Sustainable Farm Families™: Future Directions (March 2013)
The health and wellbeing of all Australians is pivotal for economic and social success of the nation. Current data reveals that the health status of people living in rural and remote populations is poorer than their metropolitan counterparts. However there is a lack of understanding of the specific health statistics of rural farming populations.The Sustainable Farm Families (SFF) Future Directions program aims to fill this gap by providing ongoing evidence-based information and support to Australia’s agricultural industries, to gain insight into the health, wellbeing and safety of Australia’s rural farming populations.
Department of Primary Industries – Sustainable Farm Families Impact Evaluation 2007 – 2009
Roberts Evaluation Pty Ltd was contracted by the Department of Primary Industries in 2008 to provide an external evaluation of the Sustainable Farm Families program. A qualitative apporach was taken to explore in depths the impacts the program has had on participants and to attribute how the program has created or contributed to any changes observed in the data on health outcomes.
- October 2009 – Impact Evaluation 2007-2009 [PDF 935kb]
As more Sustainable Farm Families programs are delivered it has become more evident that the program has been successful in changing farm family attitudes and knoweldge in imporving their health wellbeing and farm safety outcomes.
During the course of the Sustainable Farm Families projects, reports will be provided to enable monitoring of the projects current status and to celebrate its achievements.
- March 2009 The Sustainable Farm Families Project: Changing attitudes to health
The International Electronic Journal of Rural and Remote Health research, Education, Practice and Policy [PDF 203kb]
- May 2008 Living Longer on the Land: Sustainable Farm Families in Broadacre Agriculture
Broadacre Program [PDF 2.4mb]
- May 2008 Living Longer on the Land: Case studies of the Sustainable Farm Families Program in the Sugar and Cotton industries [PDF 1.9mb]
The SFF program is also regularly evaluated through a number of different frameworks:
- On a participatory basis, through changes in clinical indicators;
- Training Competencies and changed behaviours
- Economic evalution; and
- External evalution
- October 2007 Living Longer on the Land: A health program that works
An economic evaluation of the Sustainable Farm Families Program [PDF 300kb]
- December 2008: Sustainable Farm Families Progress Report [PDF 333kb]
- April 2011 Impact Evaluation Sustainable Farm Families™ follow-up by Roberts Evaluation [PDF 108]
International Council of Nurses – Delivering Quality, Serving Communities, Nurses Leading Care Innovations
Sustainable Farm Families is extremely excited and proud to be recognised in a number of recent international and national publications. Recently the program has been recognised by the International Council of Nurses, Australian Rural Health Education Network and the National Health and Hospitals Reform Commission.
This recognition enables the program to share its experiences and recognise our strengths from which we can build upon. The program continues to strive to achieve a framework for addressing the health, wellbeing and safety of farming families across Australia. The framework utilised can also be adopted to deliver programs across a wide range of industries.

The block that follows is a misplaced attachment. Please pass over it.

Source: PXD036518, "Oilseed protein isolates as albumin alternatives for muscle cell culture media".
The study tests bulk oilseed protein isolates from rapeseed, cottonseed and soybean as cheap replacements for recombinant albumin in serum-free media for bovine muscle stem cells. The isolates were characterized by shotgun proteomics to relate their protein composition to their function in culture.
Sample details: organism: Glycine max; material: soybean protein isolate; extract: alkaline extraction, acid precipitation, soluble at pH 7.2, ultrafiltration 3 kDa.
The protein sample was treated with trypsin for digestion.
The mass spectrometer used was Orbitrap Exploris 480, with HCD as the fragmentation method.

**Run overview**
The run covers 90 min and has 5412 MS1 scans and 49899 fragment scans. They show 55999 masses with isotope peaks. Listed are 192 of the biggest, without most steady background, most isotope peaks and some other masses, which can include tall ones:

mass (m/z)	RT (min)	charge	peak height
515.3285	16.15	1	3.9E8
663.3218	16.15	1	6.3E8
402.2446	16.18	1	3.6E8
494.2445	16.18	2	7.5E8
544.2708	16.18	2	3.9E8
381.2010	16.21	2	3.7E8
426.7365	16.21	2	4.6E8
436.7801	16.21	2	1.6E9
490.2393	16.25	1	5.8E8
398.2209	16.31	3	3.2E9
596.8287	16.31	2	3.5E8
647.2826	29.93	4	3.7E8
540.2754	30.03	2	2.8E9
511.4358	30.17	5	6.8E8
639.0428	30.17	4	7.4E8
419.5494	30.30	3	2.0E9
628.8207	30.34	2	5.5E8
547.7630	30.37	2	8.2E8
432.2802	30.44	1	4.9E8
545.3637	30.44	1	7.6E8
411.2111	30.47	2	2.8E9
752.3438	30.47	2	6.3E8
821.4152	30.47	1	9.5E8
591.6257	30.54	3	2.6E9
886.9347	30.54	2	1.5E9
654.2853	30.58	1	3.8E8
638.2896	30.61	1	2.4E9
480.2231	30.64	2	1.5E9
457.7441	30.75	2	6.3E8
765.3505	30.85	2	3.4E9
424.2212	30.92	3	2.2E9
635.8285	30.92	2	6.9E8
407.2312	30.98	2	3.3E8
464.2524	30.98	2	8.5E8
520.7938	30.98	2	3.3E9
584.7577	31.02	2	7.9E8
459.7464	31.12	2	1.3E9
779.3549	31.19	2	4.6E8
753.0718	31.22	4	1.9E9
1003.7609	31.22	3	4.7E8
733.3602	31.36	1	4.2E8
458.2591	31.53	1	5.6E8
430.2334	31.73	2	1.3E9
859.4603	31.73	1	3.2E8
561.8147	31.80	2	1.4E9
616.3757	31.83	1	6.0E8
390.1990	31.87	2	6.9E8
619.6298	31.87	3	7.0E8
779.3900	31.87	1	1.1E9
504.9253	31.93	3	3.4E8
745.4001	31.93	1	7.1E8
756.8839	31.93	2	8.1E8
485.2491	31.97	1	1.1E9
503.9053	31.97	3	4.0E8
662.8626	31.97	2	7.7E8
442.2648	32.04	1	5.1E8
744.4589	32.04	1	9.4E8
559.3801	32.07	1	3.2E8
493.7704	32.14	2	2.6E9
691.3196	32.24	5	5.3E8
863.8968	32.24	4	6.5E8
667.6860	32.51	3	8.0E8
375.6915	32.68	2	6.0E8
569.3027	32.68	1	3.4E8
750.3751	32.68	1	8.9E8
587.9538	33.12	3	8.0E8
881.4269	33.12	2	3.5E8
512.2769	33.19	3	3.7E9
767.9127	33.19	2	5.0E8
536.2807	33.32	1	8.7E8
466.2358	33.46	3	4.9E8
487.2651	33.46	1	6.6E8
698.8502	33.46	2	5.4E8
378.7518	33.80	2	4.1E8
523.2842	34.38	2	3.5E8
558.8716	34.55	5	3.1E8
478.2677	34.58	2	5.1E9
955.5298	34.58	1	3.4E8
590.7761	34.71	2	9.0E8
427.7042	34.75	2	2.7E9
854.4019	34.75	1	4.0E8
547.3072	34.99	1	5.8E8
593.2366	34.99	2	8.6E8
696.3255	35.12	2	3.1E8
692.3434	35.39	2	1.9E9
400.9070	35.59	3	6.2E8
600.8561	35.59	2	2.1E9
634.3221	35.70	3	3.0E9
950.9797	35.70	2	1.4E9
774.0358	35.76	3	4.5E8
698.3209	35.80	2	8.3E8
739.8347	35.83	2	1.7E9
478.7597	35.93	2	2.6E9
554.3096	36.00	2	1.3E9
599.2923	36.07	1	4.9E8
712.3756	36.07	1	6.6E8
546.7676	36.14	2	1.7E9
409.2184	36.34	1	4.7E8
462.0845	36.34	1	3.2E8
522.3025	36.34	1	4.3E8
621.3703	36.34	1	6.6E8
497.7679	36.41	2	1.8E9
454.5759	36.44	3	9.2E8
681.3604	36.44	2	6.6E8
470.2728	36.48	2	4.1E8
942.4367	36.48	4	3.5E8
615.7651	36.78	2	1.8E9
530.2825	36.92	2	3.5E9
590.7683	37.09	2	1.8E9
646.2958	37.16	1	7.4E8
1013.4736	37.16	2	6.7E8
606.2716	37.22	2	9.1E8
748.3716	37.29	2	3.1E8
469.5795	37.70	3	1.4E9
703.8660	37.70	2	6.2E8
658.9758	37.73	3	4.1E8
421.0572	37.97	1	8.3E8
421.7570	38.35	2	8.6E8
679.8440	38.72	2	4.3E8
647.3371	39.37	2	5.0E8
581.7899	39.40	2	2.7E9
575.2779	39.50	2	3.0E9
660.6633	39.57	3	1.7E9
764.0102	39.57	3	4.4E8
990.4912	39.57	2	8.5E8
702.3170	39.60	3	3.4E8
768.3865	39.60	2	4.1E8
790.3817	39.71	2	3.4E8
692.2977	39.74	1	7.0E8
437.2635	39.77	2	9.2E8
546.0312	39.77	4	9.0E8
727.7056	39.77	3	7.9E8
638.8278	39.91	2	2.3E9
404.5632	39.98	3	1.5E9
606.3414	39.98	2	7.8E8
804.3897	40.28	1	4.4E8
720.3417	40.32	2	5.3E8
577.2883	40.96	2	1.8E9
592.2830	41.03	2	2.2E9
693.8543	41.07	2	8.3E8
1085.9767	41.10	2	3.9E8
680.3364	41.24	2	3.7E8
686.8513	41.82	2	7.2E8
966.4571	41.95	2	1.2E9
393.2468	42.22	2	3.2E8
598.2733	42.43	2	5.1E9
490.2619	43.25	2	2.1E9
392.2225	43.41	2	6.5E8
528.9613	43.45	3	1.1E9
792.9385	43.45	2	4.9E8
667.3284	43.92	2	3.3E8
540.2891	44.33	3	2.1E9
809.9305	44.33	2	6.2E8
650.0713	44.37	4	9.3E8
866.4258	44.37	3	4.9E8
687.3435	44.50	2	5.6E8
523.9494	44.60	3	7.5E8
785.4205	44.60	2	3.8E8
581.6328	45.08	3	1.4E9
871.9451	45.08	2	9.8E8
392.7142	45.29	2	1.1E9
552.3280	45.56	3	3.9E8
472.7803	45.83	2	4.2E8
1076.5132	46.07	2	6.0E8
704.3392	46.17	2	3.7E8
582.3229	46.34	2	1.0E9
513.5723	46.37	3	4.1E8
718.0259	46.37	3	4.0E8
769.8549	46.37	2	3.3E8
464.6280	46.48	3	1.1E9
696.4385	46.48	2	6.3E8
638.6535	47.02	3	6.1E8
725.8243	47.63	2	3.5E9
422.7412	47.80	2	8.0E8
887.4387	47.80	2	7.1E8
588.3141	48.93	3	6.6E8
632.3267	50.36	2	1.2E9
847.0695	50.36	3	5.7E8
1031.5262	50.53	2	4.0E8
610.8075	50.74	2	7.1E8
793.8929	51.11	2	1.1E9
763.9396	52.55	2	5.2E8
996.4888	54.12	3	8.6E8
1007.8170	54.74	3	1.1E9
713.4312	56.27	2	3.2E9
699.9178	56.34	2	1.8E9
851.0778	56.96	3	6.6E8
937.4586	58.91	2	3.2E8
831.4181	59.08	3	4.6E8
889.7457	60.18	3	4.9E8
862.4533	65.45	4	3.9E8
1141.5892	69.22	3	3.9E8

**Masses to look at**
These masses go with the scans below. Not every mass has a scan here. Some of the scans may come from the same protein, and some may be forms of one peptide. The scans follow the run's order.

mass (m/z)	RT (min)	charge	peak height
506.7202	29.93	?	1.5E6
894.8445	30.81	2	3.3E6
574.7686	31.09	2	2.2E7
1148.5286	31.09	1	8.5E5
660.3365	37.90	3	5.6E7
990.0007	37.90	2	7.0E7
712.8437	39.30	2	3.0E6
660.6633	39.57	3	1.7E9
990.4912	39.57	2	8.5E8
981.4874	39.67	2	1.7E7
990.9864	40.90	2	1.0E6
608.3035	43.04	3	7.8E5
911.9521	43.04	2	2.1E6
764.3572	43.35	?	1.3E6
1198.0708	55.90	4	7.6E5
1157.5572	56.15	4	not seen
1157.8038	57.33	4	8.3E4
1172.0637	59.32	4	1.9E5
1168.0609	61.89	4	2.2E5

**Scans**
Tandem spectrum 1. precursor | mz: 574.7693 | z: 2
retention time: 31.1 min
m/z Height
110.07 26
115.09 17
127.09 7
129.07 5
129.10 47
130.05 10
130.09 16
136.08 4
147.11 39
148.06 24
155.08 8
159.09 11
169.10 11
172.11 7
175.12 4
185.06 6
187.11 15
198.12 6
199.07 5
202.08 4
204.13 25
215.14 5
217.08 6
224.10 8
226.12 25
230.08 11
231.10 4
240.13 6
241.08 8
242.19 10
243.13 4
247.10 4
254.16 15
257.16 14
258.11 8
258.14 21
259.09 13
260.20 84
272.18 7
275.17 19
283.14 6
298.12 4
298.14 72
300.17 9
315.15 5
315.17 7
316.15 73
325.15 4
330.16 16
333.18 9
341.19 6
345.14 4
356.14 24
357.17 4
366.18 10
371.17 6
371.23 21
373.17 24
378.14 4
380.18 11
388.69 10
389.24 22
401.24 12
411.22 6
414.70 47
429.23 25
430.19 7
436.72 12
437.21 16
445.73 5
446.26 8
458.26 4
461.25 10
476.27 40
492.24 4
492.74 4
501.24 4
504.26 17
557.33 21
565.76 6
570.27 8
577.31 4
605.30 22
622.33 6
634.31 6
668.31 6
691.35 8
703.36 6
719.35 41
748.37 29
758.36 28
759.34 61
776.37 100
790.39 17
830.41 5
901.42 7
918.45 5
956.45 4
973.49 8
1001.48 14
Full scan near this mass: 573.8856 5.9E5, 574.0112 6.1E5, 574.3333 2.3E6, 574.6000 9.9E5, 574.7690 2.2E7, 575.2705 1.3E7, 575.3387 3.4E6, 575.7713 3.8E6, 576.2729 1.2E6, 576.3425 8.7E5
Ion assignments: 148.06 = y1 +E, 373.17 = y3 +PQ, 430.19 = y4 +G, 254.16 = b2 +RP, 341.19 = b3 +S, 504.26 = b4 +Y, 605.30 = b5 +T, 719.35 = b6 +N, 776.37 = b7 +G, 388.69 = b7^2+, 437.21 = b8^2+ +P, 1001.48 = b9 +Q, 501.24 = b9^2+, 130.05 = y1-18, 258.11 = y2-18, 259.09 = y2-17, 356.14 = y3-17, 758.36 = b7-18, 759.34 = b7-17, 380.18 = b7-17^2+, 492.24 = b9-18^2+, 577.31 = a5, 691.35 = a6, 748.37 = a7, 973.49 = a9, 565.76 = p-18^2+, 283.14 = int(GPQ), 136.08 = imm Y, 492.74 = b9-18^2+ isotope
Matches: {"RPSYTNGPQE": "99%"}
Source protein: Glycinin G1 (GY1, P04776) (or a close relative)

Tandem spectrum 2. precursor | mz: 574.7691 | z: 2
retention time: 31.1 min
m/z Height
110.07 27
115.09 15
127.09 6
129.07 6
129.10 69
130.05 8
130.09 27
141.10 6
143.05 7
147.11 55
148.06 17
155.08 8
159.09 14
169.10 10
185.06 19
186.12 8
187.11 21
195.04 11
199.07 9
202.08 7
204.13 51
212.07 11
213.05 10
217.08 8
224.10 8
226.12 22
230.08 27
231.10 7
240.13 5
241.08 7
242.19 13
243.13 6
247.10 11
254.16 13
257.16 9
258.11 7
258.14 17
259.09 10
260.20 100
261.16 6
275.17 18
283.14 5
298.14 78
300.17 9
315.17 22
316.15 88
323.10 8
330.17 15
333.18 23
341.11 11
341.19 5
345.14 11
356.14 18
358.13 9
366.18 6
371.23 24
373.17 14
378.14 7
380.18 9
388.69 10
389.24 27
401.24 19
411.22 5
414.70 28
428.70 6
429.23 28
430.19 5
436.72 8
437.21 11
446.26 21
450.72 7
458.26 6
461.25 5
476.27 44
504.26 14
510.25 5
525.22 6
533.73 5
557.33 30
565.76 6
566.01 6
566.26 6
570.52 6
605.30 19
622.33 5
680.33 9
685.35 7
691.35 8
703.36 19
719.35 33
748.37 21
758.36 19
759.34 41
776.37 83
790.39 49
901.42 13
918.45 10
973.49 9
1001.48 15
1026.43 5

- May 2009 Delivering Quality, Serving Communities, Nurses Leading Care Innovations
International Council of Nurses, Sustainable Farm Families – Page 8 [PDF 438kb]
National Health and Hospitals Reform Commission – Interim Report – A Healthier Future for All Australians
The National Health and Hospitals Reform Commission was appointed in early 2008. The title Interim Report – A Healthier Future for All Australians – reflects the task at hand: to report on long-term reform for the Australian health care system.
The terms of reference clearly highlight the context for reform: Australia’s health system is in need of reform to meet a range of long-term challenges, including access to services, the growing burden of chronic disease, population ageing, costs and inefficiencies generated by blame and cost shifting, and the escalating costs of new health technologies.
Australia is not alone in tackling health system reform; most nations are facing similar challenges. While we agree that significant changes are needed to meet these challenges, we also recognise that our health system has many strengths upon which we can build. We are fortunate in having a universal health care system – with publicly-funded access to medical care, public hospitals and pharmaceuticals – a mix of public and private financing and health care provision, and a highly skilled and dedicated health workforce.
- December 2008 Interim Report – A Healthier Future for All Australians
National Health and Hospitals Reform Commission, Sustainable Farm Families – Page 60 [PDF 3.9mb]
Australian Rural Health Education Network – A textbook of Australian Rural Health
The Australian Rural Health Education Netwrok has recently released ‘A textbook of Australian Rural Health.’ The textbook edited by Siaw-Teng Liaw and Sue Kilpatrick describes how rural health professionals and rural communities are currently workign towards health rural communities. The textbook is intended to be a national resource for all students, educators and professionals with an interest in rural health or a committment to working in the rural setting. Sustainable Farm Families is extremely excited to have been recognised in this textbook, particularly with projects funded through the Joint Research venture for Farm Health and Safety, Rural Industries Research and Development Corporation (RIRDC)
- April 2008 A textbook of Australian Rural Health Australian Rural Health Education Network Sustainable Farm Families – Page 53 & 53 [PDF 6.39mb]